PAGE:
by Diane Rufino, September 11, 2017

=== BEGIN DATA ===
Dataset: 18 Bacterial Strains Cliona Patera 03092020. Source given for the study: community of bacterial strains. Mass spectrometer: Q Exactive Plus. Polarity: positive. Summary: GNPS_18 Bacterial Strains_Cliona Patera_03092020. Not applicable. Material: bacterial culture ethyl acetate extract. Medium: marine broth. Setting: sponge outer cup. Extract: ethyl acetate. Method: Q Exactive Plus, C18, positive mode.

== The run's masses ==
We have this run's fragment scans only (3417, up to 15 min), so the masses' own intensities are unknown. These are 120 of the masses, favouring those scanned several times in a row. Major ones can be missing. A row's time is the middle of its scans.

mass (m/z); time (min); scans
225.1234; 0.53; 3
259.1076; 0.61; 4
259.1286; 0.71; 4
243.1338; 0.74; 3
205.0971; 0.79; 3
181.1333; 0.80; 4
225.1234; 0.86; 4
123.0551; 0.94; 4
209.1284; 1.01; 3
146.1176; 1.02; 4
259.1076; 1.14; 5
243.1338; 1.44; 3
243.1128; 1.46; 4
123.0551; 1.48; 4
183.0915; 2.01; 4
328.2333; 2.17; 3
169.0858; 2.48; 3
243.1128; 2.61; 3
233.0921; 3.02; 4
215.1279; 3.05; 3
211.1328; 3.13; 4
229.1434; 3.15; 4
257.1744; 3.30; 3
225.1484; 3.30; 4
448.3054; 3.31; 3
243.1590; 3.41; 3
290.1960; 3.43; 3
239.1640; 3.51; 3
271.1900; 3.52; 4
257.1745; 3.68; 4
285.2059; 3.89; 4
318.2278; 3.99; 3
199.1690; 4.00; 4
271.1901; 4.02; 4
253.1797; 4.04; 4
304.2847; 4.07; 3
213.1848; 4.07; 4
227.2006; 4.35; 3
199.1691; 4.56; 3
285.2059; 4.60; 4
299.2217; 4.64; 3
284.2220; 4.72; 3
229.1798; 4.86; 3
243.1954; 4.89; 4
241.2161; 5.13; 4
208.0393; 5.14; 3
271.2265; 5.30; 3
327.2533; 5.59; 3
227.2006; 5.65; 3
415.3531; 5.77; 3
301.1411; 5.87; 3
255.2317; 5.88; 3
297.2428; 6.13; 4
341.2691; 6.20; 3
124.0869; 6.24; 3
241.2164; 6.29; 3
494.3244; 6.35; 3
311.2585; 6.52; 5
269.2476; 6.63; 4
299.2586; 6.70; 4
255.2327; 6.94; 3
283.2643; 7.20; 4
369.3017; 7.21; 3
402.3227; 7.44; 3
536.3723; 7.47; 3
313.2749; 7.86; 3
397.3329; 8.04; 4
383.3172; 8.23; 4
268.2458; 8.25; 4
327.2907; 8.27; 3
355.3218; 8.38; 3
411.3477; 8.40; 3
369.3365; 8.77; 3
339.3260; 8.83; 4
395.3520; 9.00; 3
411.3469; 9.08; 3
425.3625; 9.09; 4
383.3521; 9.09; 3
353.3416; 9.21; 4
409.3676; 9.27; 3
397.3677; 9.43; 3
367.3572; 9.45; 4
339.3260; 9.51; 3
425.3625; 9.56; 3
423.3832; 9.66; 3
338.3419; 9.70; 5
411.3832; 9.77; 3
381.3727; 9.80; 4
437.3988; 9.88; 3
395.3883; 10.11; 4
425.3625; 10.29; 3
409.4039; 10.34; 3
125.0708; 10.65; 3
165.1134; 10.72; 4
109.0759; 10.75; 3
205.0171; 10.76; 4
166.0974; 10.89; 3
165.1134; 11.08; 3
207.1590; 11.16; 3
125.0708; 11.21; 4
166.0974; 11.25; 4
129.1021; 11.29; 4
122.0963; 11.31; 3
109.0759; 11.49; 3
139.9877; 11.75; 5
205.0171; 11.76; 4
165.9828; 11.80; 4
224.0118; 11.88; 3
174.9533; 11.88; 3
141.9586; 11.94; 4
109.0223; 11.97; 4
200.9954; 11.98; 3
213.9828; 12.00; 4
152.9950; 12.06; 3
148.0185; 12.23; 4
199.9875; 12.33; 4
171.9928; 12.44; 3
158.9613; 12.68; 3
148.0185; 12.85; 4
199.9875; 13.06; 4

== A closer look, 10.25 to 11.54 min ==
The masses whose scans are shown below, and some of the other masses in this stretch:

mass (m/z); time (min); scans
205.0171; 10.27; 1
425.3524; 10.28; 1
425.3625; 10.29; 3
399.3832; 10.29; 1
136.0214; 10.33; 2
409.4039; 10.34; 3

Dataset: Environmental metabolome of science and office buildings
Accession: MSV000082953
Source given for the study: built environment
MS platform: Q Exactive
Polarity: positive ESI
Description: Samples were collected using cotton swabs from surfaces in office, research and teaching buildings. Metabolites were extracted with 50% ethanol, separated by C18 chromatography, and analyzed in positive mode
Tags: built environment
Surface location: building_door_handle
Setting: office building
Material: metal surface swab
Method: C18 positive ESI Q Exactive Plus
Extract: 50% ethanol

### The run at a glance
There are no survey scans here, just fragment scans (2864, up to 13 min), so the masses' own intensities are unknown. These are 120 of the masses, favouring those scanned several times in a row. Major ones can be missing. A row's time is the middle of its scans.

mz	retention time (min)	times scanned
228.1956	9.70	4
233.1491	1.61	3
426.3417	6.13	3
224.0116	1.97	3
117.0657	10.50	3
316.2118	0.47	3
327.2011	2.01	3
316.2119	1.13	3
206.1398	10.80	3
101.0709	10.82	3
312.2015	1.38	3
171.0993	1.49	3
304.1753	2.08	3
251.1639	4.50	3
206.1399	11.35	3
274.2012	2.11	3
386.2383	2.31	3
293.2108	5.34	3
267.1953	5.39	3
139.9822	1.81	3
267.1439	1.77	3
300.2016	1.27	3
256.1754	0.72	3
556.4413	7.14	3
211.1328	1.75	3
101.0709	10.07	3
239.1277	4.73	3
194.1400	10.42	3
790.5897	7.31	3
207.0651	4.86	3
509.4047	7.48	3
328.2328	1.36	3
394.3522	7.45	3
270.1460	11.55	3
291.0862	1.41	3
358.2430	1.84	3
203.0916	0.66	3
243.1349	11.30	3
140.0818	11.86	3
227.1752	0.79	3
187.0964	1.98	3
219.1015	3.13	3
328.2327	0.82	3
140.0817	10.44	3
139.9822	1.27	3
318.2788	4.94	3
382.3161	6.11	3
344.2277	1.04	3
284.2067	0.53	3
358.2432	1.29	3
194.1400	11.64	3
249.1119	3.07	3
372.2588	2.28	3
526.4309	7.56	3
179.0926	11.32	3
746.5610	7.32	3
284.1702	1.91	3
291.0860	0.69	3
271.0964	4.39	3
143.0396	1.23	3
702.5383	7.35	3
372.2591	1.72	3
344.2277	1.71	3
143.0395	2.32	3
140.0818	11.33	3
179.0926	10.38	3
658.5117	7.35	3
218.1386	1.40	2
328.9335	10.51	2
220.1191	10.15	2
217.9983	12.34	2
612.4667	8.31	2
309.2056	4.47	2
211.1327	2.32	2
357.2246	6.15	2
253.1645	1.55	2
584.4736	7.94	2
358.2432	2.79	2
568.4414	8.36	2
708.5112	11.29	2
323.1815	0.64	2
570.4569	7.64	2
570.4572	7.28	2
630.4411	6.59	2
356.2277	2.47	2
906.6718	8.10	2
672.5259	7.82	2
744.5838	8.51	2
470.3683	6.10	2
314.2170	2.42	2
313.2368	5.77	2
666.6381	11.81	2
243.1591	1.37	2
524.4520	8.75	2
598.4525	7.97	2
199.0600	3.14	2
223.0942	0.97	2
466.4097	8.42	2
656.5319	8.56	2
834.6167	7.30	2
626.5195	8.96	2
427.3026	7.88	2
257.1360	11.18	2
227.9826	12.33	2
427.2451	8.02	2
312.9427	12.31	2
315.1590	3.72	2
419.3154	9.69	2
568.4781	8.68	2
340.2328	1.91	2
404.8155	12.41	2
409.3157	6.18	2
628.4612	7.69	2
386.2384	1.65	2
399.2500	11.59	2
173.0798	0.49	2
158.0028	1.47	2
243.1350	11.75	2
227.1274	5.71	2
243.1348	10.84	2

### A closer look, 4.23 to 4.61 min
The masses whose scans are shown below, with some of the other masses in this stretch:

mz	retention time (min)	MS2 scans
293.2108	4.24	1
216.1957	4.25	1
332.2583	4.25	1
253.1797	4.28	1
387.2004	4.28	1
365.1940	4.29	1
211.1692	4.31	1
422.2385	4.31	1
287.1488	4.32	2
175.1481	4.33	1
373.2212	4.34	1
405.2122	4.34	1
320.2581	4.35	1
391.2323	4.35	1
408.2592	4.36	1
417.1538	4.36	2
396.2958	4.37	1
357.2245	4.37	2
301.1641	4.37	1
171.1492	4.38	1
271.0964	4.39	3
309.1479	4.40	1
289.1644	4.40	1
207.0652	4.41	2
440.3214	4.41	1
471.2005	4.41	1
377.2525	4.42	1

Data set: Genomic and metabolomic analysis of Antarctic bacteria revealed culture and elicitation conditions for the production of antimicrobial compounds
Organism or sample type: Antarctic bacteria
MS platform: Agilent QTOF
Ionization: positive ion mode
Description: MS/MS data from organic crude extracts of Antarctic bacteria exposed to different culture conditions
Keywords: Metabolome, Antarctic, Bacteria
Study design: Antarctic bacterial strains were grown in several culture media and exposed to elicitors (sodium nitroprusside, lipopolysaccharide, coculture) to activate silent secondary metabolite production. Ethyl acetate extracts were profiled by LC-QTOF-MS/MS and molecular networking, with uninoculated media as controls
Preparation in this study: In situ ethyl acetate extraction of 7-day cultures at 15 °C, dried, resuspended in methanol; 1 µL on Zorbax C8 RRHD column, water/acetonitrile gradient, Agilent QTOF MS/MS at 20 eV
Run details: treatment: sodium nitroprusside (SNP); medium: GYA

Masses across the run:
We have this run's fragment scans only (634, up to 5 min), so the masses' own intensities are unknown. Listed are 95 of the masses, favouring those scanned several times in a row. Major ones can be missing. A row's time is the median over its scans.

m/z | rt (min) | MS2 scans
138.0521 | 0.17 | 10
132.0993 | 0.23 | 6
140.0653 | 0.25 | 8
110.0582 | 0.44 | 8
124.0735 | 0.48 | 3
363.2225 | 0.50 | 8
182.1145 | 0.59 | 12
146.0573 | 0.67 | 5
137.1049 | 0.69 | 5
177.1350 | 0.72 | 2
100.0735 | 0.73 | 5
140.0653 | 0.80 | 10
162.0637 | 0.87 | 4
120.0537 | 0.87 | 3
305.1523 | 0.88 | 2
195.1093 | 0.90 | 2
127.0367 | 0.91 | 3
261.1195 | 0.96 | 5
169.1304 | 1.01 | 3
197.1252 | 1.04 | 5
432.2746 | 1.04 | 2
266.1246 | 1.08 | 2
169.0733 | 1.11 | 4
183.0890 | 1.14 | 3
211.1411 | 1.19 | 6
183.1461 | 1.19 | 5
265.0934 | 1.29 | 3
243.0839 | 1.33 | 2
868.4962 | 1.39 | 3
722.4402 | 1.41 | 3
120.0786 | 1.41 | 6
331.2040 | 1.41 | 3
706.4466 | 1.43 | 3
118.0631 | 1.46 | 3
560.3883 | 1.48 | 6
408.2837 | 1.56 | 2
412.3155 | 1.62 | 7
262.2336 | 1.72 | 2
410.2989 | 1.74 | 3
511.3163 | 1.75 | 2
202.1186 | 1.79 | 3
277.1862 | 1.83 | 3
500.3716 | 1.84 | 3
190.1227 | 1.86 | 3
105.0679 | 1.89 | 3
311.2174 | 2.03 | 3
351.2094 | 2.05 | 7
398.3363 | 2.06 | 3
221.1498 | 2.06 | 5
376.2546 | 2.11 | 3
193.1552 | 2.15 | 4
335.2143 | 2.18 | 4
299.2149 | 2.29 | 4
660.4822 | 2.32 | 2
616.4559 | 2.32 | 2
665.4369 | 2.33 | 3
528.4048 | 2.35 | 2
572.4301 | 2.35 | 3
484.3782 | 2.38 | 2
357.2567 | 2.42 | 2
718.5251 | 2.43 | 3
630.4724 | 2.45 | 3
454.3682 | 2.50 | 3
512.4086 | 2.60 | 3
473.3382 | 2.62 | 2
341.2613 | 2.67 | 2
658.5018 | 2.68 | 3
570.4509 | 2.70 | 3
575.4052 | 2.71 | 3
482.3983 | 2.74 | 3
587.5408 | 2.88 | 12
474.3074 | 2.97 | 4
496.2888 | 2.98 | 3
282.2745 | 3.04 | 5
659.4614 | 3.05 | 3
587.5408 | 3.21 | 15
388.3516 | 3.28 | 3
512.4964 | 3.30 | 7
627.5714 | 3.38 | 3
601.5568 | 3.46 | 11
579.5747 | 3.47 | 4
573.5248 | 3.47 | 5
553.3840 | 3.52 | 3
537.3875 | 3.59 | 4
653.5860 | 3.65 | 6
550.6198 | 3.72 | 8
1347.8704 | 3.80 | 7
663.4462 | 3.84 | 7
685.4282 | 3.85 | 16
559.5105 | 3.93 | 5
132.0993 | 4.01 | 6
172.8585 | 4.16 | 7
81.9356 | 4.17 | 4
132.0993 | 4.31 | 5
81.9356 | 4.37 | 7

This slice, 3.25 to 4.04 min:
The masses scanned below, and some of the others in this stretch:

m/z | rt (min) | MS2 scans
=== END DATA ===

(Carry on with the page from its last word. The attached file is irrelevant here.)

We look back sixteen years ago and remember the horrific attacks on our buildings, on our fellow Americans, on our country, and on our way of life. The nature of those attacks pushed the bounds of our comprehension of evil, horror, hatred, and ambition. As President Bush remarked, “on that day we saw the very worst of human nature and we saw the very best.” We remember the valor of those we lost – those who innocently went to work that day and the brave souls who went in after them. The pictures of victims jumping from our tallest buildings because that was their best option for death, Father Mychal Judge slumped over where he died, being struck by debris as he was administering last rites to a firefighter who died after being struck by a falling body, bloody, soot-covered Americans being rescued from the burning buildings, policemen and firefighters rushing into the towers, never once pausing to reconsider that decision, collapsing skyscrapers, twisted steel, papers and items, evidencing a life, a fireman’s hat lying on the ground, and countless persons carrying photographs, frantically trying to find out if their loved ones were able to make it out alive…. they are all seared permanently into our memory. 2996 perished that morning. The number is astounding. The number killed on 9/11 was 593 more than the number killed on December 7, 1941 at Pearl Harbor, which was a calculated, strategic wartime attack on our naval base, targeting only naval personnel and facilities. Those targeted on 9/11 were ordinary, innocent civilians, a cherished skyline, and our seat of government. None targeted had access to weapons of instruments to defend themselves. When we think of that day, we try not to imagine the fear and despair that the victims felt because if we dare, we find ourselves reduced to tears and incredible anger. Yet we know that what they endured was certainly worse than what we could ever imagine. And so, we celebrate their lives, their memories, their legacies. We embrace their families because we know that they will continue somehow to live on in them. We also were reminded of the selflessness and courage of our community’s responders. If we ever had any doubt about the metal these men are made of, the carnage of 9/11 erased it. The suffering and peril of others motivate their service and fear and danger are no obstacles for their response. 412 of the victims claimed that morning were emergency workers in New York City who willingly, eagerly, quickly responded to the World Trade Center attacks. That number included 344 firefighters (including a chaplain and two paramedics) of the New York City Fire Department (FDNY), 23 police officers of the New York City Police Department (NYPD), 37 police officers of the New York Port Authority and the New Jersey Police Department (PAPD), and 8 emergency medical technicians and paramedics from private emergency medical services. We will never know how many lives – all strangers to them – they saved. I’ve visited Ground Zero and look forward to visiting the Pentagon memorial and the memorial at Shanksville. I’m glad the name of each victim is memorialized, not only to honor their senseless death, but for our constant remembrance. “To live in others is not to be forgotten.”